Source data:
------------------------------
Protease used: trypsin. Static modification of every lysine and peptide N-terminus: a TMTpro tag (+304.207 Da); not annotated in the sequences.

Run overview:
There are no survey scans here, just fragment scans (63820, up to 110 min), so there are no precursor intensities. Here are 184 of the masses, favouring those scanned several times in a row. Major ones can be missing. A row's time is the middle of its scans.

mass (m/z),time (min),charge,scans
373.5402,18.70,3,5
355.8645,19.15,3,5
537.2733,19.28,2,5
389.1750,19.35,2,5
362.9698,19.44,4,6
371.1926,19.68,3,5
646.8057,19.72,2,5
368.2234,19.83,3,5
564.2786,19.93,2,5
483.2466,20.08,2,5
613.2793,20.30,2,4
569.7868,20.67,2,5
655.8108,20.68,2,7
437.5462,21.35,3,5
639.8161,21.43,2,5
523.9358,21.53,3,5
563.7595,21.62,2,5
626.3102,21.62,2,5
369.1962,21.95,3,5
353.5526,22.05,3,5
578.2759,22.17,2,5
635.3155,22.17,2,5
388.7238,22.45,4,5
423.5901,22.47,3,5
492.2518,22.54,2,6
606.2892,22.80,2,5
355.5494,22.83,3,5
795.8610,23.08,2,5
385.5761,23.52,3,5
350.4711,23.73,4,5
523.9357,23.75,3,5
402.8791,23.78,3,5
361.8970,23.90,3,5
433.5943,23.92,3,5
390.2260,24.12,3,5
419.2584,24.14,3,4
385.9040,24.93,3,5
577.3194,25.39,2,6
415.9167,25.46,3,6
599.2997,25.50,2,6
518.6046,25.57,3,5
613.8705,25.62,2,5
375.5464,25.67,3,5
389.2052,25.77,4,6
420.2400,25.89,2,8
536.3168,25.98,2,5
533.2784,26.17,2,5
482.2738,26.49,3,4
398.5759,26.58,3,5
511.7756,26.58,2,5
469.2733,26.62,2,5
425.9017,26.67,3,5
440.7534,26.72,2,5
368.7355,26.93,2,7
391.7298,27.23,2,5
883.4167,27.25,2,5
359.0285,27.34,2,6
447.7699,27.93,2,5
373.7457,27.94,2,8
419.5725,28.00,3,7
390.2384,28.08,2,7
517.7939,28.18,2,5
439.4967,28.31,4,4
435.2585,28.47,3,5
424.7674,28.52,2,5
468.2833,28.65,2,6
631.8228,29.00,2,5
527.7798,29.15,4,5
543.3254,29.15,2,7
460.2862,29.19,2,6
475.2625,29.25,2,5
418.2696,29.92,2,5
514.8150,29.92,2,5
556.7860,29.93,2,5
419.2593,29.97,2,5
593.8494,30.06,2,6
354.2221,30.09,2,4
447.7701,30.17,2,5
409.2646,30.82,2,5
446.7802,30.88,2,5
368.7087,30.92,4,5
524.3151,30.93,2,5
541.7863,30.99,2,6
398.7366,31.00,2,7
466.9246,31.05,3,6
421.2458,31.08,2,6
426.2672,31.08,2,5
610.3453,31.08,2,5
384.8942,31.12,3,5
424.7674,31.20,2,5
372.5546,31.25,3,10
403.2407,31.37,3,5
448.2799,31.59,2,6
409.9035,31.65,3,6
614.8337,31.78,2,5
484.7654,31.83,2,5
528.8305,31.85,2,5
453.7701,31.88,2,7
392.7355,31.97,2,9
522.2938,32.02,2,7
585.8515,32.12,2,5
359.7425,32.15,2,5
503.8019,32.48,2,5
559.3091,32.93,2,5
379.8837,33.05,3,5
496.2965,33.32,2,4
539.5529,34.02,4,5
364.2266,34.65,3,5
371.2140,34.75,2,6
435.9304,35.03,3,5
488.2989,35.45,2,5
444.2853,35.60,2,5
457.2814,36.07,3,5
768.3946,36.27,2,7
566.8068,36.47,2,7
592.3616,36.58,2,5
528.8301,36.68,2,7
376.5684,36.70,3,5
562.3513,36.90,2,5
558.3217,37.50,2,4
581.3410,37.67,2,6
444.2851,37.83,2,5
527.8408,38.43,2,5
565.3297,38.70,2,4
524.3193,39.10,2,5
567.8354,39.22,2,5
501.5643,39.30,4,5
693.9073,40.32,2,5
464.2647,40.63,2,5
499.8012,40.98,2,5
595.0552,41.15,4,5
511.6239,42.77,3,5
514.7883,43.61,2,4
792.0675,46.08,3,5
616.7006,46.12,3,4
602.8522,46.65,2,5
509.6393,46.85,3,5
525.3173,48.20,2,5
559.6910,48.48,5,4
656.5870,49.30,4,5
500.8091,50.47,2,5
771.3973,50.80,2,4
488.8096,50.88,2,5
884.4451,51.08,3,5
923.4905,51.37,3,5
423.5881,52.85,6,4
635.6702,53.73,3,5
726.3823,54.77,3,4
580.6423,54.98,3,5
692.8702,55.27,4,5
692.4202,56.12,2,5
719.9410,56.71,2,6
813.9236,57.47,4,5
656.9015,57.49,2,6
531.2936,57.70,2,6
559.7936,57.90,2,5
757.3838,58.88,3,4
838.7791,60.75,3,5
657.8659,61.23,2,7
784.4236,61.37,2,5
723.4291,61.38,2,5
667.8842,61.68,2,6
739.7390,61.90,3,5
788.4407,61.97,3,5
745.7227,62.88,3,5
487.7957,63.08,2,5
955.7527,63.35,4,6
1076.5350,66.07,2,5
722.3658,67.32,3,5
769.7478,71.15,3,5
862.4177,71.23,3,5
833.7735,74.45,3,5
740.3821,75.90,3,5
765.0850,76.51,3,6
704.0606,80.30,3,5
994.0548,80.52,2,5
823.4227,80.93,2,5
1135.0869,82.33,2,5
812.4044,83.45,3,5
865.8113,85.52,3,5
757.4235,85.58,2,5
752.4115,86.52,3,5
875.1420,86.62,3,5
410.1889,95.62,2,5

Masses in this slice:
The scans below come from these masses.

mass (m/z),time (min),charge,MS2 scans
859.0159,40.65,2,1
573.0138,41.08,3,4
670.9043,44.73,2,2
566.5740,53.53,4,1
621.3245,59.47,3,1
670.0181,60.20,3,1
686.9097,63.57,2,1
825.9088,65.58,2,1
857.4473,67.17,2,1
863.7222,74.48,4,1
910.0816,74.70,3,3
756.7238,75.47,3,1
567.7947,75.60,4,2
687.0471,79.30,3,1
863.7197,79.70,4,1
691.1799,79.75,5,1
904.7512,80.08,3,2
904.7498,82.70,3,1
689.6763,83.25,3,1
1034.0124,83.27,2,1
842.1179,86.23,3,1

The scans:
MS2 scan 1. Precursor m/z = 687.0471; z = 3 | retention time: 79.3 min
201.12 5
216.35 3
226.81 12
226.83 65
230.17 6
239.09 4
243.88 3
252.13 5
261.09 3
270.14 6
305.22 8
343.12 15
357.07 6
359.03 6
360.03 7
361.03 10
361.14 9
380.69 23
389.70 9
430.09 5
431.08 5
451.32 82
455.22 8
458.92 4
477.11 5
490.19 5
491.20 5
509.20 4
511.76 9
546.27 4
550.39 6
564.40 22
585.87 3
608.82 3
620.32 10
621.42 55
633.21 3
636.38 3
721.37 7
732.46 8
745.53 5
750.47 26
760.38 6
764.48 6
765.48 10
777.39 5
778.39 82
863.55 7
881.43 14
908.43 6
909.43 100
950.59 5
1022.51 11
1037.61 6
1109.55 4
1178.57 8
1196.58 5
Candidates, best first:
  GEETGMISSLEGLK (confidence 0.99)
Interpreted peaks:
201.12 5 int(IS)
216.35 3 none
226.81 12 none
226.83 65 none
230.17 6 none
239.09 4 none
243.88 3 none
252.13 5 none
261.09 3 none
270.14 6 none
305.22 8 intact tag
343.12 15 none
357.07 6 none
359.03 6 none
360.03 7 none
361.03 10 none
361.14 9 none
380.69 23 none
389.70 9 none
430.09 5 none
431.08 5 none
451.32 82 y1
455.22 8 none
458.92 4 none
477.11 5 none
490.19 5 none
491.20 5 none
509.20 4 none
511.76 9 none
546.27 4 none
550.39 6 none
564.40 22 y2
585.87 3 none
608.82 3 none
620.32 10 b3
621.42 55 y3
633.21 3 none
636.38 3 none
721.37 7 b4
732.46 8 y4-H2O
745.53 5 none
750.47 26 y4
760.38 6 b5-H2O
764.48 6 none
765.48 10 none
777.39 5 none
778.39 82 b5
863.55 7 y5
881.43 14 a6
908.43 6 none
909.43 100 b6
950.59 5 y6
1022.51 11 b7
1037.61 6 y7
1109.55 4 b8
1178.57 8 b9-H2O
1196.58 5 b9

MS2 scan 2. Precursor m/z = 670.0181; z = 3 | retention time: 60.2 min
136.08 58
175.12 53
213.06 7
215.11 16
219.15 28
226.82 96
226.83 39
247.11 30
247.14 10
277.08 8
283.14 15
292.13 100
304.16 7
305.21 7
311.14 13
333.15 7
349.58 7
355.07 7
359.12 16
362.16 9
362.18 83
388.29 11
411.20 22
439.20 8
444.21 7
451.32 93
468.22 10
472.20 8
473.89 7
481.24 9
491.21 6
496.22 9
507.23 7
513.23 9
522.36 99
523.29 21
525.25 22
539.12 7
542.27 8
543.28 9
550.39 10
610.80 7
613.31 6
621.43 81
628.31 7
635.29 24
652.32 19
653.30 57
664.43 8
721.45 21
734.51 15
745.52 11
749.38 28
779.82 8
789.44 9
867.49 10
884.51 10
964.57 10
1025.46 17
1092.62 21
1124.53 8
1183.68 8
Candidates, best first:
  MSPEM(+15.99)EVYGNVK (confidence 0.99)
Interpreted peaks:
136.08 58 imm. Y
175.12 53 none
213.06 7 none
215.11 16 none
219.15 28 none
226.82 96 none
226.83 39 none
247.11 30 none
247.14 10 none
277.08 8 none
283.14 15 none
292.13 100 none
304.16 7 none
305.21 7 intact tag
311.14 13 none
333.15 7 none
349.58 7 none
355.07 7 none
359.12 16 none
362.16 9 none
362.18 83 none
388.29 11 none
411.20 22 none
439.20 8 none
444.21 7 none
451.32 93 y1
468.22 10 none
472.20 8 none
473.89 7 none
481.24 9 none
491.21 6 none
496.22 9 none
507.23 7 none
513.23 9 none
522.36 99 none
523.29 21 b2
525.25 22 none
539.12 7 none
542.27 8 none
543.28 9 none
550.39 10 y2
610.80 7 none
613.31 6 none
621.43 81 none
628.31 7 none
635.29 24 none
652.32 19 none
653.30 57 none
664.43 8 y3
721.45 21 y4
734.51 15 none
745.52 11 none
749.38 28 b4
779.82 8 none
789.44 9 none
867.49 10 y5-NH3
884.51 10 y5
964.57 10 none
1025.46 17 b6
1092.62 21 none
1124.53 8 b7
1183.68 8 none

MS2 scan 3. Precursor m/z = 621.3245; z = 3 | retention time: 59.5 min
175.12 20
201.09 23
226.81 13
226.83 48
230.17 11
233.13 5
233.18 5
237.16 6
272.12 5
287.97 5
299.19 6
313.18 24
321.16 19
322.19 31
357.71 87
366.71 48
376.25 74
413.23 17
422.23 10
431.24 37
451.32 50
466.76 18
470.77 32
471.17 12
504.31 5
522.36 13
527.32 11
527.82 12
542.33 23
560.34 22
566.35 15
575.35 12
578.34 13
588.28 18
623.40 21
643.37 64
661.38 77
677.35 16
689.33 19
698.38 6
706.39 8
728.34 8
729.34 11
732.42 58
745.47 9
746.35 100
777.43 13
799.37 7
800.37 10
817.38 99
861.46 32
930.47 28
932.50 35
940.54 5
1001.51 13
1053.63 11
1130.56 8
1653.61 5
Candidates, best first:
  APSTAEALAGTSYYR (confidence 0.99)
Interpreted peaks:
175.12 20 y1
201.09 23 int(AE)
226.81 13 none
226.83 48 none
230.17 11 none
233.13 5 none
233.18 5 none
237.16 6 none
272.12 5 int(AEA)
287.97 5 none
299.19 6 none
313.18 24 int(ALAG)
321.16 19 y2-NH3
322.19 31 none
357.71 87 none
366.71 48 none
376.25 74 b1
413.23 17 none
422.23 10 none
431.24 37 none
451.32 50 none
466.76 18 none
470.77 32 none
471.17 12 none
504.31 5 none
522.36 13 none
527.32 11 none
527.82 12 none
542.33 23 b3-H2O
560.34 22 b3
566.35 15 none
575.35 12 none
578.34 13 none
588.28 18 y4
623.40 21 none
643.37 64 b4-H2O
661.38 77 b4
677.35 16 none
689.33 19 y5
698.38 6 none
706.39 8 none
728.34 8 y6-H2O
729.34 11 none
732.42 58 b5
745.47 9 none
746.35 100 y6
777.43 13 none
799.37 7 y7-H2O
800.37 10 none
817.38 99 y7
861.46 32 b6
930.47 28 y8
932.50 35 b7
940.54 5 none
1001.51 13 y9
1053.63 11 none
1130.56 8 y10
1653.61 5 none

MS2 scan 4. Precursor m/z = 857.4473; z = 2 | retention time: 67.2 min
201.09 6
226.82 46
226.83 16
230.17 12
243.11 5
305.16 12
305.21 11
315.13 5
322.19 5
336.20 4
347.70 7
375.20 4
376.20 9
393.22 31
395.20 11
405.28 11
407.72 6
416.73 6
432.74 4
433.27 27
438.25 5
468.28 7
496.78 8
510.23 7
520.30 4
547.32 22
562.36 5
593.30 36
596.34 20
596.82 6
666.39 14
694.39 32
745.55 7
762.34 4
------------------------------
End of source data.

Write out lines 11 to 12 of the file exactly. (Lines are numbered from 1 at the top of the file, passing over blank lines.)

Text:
646.8057,19.72,2,5
368.2234,19.83,3,5